In late April, Skylight co-owner Kate Kennedy told SFR the nightclub would slow down regular operations in the wake of money issues and alcohol-related citations from the state. At the time, Kennedy stated that Skylight would close after it had presented its already-booked events, but she also owned up to high rents and bad timing after partners exited the business for other jobs. It seemed we’d lose the only mid-level venue with an actual stage and sound system in downtown Santa Fe.

Cut to this month, and things are actually looking up; Skylight has obviously not closed, and their Thursday through Saturday night operating hours seem as popular as ever with DJs and one-off events. We spoke with co-owner/founder Joe Ray Sandoval to get more information on what's up and what the future might hold.

SFR: Can you provide some insight on why exactly we all seemed to think Skylight would close?
Joe Ray Sandoval:
The rumor mill always gets out of hand—it's a small town. The day-to-day stuff we had to let go, it's just not lucrative. There just aren't enough people going out during the week. ... It just doesn't make sense to be open if we're not generating income. But Thursday, Friday and Saturday nights, these are mostly good nights. I love having our space and operating how we want, but it's not sustainable. That initial rumor mill underestimated [Skylight landlord] David Barker's business acumen and also my resilience.

So how does it work now?
Now we're on a month-to-month lease, and it costs less. Like I said, David Barker is a smart businessman, and in order for us to make money, we need to be open. We got behind on some of our payments, yeah, but we're paying that back, and we're able to operate on the nights we're going to have events.

Was this just a matter of people not coming out to Skylight?
We lost some shows, yeah; we got outbid on some shows. We were a business that started with $50,000, and the fact we pulled it off as long as we did is nothing short of a miracle. We have a pie, and it's only one size, and now that there are other venues … it's good for the city and the community of Santa Fe, but that has hurt our business. The month-to-month thing could be indefinite, we could close in a year but, ultimately, people would have to support it.

Are more people supporting now that they know it might go away?
I think that's starting to happen. But I think people heard we were closed and wrote us off. We struggled over whether to close down or regroup. My management team wanted to close, but I fought against that. I realized that if we stopped, we wouldn't have the momentum or the money without outside financing to make it work. And that's in the works. I've spoken with people about partnering with us, possible cash infusions, possibly reopening with a new look and attitude.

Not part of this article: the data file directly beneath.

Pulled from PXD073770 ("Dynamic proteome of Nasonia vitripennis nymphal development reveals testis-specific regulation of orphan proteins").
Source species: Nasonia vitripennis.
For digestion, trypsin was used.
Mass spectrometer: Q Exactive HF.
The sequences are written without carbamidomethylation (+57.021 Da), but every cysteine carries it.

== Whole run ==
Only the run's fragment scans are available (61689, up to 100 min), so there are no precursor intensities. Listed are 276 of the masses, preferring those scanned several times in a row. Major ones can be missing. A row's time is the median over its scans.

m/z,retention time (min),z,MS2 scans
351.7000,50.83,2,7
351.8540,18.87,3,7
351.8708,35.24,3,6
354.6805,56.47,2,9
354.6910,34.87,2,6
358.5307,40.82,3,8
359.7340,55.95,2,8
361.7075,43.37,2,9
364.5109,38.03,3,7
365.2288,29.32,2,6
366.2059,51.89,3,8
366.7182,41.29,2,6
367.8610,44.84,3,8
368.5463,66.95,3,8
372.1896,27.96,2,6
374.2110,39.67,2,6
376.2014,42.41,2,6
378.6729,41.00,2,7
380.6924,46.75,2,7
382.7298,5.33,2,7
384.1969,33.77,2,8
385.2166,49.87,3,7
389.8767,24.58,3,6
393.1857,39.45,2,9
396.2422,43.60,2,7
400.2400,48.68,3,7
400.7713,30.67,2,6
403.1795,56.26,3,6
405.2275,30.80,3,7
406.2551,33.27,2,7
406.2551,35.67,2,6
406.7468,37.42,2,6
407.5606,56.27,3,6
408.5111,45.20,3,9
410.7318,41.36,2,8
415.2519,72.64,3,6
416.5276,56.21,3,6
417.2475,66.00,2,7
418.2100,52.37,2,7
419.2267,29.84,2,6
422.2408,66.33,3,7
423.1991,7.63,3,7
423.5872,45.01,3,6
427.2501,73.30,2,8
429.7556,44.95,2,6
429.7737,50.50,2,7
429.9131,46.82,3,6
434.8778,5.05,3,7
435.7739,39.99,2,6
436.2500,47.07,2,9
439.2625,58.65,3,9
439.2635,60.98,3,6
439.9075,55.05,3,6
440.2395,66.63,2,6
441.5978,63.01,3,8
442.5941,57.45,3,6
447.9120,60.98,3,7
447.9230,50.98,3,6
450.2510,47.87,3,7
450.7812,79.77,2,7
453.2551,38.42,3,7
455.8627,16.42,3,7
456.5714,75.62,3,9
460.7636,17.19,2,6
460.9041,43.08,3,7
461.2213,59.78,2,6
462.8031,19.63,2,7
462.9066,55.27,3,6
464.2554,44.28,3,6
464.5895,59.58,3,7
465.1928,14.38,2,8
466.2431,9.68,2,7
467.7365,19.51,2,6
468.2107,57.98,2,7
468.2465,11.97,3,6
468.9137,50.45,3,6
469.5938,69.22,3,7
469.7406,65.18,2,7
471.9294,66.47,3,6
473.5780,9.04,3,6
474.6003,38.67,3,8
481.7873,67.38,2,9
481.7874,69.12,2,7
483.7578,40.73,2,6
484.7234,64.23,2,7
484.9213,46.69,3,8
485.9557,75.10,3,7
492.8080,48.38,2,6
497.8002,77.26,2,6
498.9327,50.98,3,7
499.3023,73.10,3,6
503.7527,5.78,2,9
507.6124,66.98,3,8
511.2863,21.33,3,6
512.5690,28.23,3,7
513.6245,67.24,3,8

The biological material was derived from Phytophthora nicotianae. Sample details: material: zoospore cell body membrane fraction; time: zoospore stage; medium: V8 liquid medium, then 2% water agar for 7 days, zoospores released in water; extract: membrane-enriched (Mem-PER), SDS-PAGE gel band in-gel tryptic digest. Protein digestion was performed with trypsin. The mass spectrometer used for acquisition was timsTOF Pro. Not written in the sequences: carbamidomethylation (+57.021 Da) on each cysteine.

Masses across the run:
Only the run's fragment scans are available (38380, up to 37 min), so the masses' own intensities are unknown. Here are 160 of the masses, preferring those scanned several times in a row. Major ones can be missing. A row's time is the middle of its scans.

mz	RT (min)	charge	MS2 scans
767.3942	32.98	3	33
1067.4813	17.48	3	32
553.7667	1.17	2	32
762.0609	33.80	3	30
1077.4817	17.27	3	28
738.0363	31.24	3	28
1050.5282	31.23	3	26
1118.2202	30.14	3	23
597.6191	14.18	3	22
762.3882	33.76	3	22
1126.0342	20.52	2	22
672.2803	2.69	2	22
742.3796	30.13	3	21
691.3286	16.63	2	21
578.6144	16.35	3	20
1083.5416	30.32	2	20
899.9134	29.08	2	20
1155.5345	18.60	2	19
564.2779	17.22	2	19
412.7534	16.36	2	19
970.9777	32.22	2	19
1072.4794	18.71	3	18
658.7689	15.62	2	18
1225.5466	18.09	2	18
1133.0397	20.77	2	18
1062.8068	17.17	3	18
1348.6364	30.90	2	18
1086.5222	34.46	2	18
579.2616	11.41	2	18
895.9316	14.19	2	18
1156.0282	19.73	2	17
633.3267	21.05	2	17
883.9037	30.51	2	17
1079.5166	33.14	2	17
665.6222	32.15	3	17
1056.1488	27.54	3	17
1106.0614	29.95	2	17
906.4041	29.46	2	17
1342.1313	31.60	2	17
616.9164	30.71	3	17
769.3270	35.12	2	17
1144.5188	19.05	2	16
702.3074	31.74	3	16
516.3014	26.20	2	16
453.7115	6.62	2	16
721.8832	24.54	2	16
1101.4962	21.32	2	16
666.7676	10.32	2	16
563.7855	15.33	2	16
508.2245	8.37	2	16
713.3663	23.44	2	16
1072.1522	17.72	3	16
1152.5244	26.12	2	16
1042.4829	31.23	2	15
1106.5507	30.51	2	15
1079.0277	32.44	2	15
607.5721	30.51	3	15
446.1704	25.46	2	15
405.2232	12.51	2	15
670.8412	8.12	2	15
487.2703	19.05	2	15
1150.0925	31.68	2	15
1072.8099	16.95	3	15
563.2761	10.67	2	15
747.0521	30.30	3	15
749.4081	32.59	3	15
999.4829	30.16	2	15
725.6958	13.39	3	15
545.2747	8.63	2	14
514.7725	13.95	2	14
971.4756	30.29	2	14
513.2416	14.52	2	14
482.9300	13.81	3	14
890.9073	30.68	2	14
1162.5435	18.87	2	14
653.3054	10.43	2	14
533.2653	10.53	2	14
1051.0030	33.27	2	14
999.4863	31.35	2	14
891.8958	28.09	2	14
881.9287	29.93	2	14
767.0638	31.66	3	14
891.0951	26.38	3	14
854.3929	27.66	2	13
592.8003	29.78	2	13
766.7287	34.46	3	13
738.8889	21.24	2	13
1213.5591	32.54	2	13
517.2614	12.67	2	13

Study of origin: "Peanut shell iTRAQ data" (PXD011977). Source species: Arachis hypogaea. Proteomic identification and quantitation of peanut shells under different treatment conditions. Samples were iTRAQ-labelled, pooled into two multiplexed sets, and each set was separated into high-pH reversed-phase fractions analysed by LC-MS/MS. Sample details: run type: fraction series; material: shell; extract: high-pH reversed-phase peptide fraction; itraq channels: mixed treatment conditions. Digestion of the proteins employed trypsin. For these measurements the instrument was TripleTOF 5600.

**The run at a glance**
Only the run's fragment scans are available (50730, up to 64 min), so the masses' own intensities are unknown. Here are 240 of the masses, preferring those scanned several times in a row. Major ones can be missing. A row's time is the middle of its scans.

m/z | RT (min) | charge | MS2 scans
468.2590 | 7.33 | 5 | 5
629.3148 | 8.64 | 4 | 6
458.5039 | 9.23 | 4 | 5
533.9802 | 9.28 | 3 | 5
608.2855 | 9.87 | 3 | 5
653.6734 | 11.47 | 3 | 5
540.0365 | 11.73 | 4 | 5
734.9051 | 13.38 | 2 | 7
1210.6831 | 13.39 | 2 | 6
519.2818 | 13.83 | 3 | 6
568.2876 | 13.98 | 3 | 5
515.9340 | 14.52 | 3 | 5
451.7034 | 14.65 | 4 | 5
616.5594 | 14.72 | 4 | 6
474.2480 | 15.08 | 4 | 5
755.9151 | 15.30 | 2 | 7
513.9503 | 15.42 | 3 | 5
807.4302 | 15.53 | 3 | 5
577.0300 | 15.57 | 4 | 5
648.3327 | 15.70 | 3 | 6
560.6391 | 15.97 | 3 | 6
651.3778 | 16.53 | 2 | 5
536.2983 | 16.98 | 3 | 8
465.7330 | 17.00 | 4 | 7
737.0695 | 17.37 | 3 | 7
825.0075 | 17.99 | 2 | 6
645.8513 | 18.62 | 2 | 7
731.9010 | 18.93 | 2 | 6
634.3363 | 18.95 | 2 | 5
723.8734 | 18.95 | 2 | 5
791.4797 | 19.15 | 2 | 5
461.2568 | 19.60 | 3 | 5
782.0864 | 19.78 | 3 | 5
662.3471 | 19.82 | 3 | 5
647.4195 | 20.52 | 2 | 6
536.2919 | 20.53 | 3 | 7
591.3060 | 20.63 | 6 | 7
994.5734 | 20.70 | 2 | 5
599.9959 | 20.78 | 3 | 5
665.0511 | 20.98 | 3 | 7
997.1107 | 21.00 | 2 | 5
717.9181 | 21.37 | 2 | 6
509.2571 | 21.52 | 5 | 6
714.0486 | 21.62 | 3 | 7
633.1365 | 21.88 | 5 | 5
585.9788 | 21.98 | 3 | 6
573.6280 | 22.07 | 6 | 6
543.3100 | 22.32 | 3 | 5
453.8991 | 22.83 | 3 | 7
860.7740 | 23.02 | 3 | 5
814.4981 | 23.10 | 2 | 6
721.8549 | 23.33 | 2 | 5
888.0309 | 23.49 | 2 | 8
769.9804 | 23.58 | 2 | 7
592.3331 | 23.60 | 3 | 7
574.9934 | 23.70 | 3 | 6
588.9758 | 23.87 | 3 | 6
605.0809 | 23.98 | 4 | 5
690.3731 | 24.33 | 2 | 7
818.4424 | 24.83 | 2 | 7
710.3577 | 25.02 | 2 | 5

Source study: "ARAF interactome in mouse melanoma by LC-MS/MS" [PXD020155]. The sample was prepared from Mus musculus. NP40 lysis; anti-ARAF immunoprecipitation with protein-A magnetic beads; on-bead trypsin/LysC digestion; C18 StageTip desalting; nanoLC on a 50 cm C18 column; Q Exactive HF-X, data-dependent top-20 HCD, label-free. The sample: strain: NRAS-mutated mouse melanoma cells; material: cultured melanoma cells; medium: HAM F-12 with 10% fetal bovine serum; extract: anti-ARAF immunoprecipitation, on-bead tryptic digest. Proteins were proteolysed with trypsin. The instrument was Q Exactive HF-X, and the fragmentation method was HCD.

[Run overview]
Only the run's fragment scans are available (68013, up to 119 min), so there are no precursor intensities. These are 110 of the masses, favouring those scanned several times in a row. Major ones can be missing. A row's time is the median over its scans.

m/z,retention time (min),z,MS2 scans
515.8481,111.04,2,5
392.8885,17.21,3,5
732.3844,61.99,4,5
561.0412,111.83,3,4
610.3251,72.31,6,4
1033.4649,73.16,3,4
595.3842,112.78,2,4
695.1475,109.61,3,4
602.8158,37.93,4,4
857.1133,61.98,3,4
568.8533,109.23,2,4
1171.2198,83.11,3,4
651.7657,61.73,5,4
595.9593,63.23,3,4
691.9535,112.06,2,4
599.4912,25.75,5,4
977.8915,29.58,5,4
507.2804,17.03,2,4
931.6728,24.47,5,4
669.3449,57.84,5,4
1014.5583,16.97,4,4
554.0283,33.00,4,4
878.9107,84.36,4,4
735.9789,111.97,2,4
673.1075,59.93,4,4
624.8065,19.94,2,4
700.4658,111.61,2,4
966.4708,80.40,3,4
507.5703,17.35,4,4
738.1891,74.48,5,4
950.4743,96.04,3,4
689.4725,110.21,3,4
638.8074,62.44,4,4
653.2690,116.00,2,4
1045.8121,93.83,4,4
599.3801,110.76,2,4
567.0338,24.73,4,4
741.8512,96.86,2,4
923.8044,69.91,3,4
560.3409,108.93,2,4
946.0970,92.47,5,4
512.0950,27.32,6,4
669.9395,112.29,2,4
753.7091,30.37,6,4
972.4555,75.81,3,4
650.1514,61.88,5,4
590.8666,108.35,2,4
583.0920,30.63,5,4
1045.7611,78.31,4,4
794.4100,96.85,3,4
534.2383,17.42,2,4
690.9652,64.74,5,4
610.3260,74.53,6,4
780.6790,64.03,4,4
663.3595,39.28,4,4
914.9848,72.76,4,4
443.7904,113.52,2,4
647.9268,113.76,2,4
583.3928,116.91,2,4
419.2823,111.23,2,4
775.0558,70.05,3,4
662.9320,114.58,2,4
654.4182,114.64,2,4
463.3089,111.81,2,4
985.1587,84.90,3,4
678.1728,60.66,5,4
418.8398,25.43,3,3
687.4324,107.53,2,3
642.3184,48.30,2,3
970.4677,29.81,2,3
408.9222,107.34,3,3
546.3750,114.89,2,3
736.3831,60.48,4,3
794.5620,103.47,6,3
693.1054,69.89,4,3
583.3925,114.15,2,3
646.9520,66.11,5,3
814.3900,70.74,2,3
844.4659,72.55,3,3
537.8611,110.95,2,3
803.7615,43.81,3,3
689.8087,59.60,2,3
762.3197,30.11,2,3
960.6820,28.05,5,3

Did you lose any staff?
We did, but we were bound to because some of the shifts were going away. We want people to work here, we want their paychecks to clear—which they do—and we told them all, 'Here's what's going on, if you guys need to find other jobs, we understand.' I mean, I have side hustles; I drive Uber.

How are you feeling about it all now?
I don't regret it. I'm not pissed off. It's disheartening when people are like, 'Oh, it's too bad Skylight's gone' even though we never went anywhere. Look, if you're going to a free concert on the Plaza, stop by and have a beer or a slice of pizza. We're not going to compete with free and we're not trying to, but what we do have is a very big space. We donate our space regularly because we think it's good for the community and we're part of the community.

Are you making plans for the future at this point?
The future plan is … we're looking for and have had meetings with possible partners. And honestly, if we can pull this off, we'll consider renewing the lease. If we can make this a successful business, we'll stay. If it doesn't work, we'll bow out with our heads held high. Nothing we've ever done has been nefarious—we really thought we were going to close, but then I said, 'Let's find a way.'

Do you think people are putting too much faith in the midtown boom?
I think people want to go to what's hot, and Meow Wolf is a beautiful space and amazing experience. I'm a lifetime member. Now that I know what Meow Wolf is doing, I'm going to be a straight-up nightclub. We're going to do DJs, we're going to do bands that bring 400 people, and we're going to do local. We're not going to fight for things that are out of our range. Going into summer, it's not a great time for live music in brick-and-mortar spaces, but the truth is, there are still people who want to go out late-night. There are still a ton of tourists. I think we, as a city, need to foster businesses like mine. The people with money are always going to squeeze out the people without it, and we're going to see businesses close. This is a pattern, over and over. I guess what I'm saying is, if you want to have a nightclub in Santa Fe, now's the time to fight for it.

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